posted by Kattullus on Mar 21, 2010 - 32 comments

"How I Became a Programmer"

"How I Became A Programmer" veers between linear biography and brain dump. The piece meanders through its theme, stopping along the way to flirt with word origins, family politics, the senior prom, Japan, airlines and military recruitment. Reading it, I felt trapped inside inside an extremely quirky -- yet recognizable (in a too-close-for-comfort way) -- mind. About half the time I yearned to tell him that he needs an editor; the other half, I was grateful that he didn't have one. Mostly, I'm amazed he HAD a date to the senior prom!
posted by grumblebee on Aug 18, 2007 - 52 comments

The Red Hill Guide to Computer Hardware

The Red Hill Guide is an amazingly detailed and well-written compendium of desktop hardware old and new, with a focus on PC and x86 compatibles. Look for your first CPU, hard drive or mainboard.
posted by loquacious on Jan 6, 2007 - 40 comments

Circuit Bending a PC

Circuit bending a personal computer. (Server slow? Mirror 1 Mirror 2) (more inside)
posted by loquacious on Nov 8, 2006 - 18 comments

ARPAnet

Computer Networks: The Heralds of Resource Sharing (Google video) A fascinating 30 minute documentary about ARPAnet - the precursor to today's Internet. (Can you spot the real ubernerd mover and shaker at BBN? Hint: He wears no tie!) (via: all over the place)
posted by loquacious on Mar 19, 2006 - 30 comments

crave it

LCD computer keyboard
posted by Pretty_Generic on Jul 14, 2005 - 57 comments

Silicon Valley strikes again

The Computer History Museum is hosting this years Vintage Computer Festival in Mountain View, California. Featuring live demonstatrions of a Xerox Alto as well as an auction for a Commodore 64 prototype, this year promises to be fun for geeks of all ages. (via Wired)
posted by starscream on Oct 7, 2003 - 5 comments

A/S/L???

Community Memory : the world's first public computerized bulletin board system, set up in 1972 with an ASR-33 Teletype machine. Also, please welcome Benway, possibly the world's first net personality (beating Miguel and Quonsar by a couple of weeks). More on Benway in Steven Levy's book Hackers.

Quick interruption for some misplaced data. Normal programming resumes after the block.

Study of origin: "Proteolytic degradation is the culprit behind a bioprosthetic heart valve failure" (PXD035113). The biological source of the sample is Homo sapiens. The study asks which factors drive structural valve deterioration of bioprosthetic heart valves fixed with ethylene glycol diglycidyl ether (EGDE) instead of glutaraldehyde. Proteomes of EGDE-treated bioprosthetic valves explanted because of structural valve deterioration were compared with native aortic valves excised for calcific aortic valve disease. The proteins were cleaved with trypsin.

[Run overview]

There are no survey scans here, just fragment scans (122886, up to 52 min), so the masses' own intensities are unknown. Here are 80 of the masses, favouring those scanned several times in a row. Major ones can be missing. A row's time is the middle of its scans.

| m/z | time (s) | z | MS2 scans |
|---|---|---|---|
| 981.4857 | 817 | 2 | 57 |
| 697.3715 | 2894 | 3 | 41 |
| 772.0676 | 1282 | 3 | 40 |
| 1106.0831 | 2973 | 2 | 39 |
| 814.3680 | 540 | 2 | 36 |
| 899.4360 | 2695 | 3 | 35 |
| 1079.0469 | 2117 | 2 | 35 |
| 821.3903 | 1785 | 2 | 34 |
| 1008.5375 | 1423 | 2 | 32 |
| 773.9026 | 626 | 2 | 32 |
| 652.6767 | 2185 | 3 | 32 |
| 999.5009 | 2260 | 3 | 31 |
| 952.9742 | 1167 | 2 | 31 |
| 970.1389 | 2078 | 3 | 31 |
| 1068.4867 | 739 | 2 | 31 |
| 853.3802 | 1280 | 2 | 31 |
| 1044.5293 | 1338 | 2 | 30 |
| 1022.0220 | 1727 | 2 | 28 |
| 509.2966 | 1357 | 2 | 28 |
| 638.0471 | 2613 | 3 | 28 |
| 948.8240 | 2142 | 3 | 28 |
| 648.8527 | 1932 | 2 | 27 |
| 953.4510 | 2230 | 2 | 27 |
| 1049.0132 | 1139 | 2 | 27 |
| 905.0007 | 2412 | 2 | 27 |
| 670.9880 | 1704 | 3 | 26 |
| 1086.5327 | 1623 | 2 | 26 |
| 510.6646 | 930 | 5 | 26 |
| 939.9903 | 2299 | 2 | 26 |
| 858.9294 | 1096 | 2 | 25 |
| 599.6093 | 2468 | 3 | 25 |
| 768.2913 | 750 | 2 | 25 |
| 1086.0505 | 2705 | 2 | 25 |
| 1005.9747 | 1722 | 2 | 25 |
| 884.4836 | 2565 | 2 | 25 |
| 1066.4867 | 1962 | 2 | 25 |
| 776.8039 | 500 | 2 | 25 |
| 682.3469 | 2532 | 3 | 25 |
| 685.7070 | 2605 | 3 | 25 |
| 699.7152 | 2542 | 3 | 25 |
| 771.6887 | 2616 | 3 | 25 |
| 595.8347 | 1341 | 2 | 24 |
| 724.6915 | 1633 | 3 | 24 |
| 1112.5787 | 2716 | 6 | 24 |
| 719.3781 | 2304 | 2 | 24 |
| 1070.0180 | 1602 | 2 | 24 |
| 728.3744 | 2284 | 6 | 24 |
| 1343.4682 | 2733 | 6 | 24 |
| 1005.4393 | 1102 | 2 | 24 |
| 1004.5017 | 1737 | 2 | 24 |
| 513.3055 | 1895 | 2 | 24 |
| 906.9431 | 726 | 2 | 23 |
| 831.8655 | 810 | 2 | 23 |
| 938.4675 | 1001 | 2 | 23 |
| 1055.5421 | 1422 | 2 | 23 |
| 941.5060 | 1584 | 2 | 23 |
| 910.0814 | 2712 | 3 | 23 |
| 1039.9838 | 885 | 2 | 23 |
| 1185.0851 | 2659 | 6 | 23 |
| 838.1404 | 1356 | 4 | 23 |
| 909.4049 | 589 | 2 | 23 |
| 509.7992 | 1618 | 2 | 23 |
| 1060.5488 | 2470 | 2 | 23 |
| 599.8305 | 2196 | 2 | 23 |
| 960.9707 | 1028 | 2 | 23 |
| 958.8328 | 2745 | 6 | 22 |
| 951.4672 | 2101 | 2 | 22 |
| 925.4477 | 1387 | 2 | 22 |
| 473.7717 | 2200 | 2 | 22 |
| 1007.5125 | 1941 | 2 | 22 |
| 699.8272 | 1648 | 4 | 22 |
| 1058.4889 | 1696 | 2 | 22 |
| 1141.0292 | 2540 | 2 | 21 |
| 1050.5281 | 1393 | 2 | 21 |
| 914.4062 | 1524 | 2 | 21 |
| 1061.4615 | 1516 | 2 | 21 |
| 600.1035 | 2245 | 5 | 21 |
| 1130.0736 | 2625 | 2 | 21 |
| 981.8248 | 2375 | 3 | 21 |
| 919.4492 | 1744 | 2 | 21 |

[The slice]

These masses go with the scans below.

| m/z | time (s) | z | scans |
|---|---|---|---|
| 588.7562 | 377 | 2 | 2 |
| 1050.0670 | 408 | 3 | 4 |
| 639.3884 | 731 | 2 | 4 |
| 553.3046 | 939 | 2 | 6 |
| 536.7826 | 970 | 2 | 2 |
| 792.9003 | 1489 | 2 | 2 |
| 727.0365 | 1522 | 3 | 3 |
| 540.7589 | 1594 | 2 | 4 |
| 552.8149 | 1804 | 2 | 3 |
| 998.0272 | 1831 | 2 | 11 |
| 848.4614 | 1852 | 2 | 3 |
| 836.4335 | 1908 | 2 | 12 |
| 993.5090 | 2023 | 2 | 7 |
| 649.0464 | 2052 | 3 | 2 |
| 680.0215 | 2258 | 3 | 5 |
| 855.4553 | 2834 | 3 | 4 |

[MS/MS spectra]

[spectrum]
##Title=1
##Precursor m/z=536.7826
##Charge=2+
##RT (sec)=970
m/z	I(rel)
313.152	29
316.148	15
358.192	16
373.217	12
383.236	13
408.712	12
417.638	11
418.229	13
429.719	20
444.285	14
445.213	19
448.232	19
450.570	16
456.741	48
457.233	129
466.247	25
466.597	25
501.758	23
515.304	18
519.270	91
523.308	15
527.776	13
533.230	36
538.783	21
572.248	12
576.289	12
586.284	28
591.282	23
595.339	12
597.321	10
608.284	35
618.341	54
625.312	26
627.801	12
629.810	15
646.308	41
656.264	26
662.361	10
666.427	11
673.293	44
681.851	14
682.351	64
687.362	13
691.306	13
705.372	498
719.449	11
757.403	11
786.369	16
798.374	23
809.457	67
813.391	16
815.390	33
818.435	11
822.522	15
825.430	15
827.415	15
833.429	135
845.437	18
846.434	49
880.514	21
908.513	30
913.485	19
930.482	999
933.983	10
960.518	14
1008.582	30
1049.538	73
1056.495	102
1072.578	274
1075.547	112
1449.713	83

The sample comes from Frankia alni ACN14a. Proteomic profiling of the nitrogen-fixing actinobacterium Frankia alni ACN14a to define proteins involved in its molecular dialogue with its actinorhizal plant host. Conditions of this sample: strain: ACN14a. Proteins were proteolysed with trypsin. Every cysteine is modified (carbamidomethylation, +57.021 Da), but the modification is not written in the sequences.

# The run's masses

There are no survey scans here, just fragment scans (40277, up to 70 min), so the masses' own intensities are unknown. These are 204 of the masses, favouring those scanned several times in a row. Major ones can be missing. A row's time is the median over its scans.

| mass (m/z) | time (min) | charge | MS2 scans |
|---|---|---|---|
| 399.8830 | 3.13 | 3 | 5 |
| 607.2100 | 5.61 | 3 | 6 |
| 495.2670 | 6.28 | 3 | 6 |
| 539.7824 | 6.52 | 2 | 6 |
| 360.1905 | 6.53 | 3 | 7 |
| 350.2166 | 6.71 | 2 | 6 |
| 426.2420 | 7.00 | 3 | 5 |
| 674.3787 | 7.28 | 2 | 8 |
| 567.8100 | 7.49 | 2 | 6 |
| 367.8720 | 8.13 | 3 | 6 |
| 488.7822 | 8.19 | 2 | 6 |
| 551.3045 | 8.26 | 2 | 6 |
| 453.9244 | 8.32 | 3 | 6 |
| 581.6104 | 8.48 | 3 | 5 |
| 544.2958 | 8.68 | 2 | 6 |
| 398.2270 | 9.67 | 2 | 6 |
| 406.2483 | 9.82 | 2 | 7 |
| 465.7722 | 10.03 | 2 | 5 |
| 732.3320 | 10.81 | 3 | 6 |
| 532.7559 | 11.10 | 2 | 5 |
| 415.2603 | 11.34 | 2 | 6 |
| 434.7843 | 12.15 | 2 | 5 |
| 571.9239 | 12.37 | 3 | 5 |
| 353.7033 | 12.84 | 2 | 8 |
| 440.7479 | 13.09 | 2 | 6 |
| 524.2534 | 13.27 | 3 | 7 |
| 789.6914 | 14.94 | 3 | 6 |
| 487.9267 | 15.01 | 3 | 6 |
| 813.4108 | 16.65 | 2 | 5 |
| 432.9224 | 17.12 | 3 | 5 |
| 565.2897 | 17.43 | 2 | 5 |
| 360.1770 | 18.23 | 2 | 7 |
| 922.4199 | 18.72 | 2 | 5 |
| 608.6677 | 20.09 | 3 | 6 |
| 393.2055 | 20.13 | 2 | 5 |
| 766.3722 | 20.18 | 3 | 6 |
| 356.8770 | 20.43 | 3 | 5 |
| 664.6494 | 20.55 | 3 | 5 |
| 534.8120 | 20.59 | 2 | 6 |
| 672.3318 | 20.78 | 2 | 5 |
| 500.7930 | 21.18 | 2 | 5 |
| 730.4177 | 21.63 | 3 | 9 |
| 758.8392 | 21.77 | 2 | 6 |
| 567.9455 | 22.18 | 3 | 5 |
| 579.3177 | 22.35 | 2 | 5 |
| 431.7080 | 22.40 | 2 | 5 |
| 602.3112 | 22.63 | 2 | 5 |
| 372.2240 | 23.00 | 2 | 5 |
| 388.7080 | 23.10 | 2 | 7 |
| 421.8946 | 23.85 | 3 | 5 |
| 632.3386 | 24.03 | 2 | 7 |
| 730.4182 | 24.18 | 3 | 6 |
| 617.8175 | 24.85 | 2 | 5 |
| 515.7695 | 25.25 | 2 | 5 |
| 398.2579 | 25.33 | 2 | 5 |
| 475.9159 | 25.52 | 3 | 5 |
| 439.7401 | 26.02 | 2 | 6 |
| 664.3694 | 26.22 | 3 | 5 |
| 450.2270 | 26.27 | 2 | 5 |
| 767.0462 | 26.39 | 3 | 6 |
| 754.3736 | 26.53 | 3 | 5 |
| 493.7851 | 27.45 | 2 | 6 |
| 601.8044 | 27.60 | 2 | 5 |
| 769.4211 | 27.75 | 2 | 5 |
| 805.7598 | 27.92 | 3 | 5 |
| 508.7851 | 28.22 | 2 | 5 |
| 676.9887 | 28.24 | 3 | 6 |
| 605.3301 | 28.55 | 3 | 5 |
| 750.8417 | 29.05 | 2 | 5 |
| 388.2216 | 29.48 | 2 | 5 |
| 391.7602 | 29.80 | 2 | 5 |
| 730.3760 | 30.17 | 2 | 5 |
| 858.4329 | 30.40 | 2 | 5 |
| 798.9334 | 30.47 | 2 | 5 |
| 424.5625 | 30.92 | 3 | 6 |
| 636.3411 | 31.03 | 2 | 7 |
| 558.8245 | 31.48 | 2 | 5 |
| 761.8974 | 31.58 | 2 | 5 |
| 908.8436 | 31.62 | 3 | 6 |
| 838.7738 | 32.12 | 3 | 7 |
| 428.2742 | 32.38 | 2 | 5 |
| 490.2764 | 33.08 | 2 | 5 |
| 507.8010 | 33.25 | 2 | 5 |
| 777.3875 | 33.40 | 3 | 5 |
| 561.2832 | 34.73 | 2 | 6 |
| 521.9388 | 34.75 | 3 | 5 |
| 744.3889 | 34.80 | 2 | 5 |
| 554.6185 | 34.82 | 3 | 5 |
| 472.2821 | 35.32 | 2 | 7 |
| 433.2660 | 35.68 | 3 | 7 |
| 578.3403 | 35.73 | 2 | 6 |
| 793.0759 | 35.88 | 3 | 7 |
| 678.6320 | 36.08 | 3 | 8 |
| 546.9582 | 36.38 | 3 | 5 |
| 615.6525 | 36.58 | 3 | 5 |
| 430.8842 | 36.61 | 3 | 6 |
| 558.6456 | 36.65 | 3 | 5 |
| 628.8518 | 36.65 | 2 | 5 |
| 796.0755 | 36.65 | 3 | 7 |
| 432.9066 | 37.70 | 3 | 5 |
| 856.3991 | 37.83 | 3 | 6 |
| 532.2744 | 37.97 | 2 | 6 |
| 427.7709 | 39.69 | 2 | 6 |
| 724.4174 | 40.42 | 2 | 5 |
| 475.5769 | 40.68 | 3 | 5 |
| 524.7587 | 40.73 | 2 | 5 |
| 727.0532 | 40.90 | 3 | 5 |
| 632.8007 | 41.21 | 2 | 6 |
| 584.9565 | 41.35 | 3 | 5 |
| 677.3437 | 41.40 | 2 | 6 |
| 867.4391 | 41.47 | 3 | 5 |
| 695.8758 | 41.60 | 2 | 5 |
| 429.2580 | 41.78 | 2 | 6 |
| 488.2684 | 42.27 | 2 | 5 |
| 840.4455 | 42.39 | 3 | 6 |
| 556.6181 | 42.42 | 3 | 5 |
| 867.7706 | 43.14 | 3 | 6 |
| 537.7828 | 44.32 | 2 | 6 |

posted by nylon on Aug 18, 2003 - 7 comments

Batteries Not Included

Get your free cup holder here. While stocks last.
posted by armoured-ant on Mar 23, 2003 - 37 comments

AMIBiosOrNot

amibiosornot.com Read it again. Then click.
posted by armoured-ant on Mar 9, 2003 - 10 comments

Happy 20th Anniversary, Internet!

Happy 20th Anniversary, Internet!

We ought not to let pass unnoticed the... 20th anniversary of the Internet. The most logical date of origin of the Internet is January 1, 1983, when the ARPANET officially switched from the NCP protocol to TCP/IP.

Where were you two decades ago on this date? And does anyone actually have a "I Survived the TCP/IP Transition" t-shirt?

Also being discussed on /.
posted by tenseone on Jan 1, 2003 - 35 comments

Polyhedra Polymath

Prof. George W. Hart, of the Computer Science Department at SUNY Stony Brook, has an enviable web presence. His Encyclopedia of Polyhedra alone is worth the visit, his geometric sculptures make the nerd in me weep at their beauty, and his trilobite recipe looks mighty yummy.
posted by ewagoner on Dec 19, 2002 - 12 comments

www.computerhistory.org

www.computerhistory.org is the virtual incarnation of computer historian and collector Michael Williams' phat-ass computer museum. My favourite, BTW, is the timeline, searchable by year or topic. What technological milestones occured in the year of your birth?
posted by stuporJIX on Feb 15, 2002 - 8 comments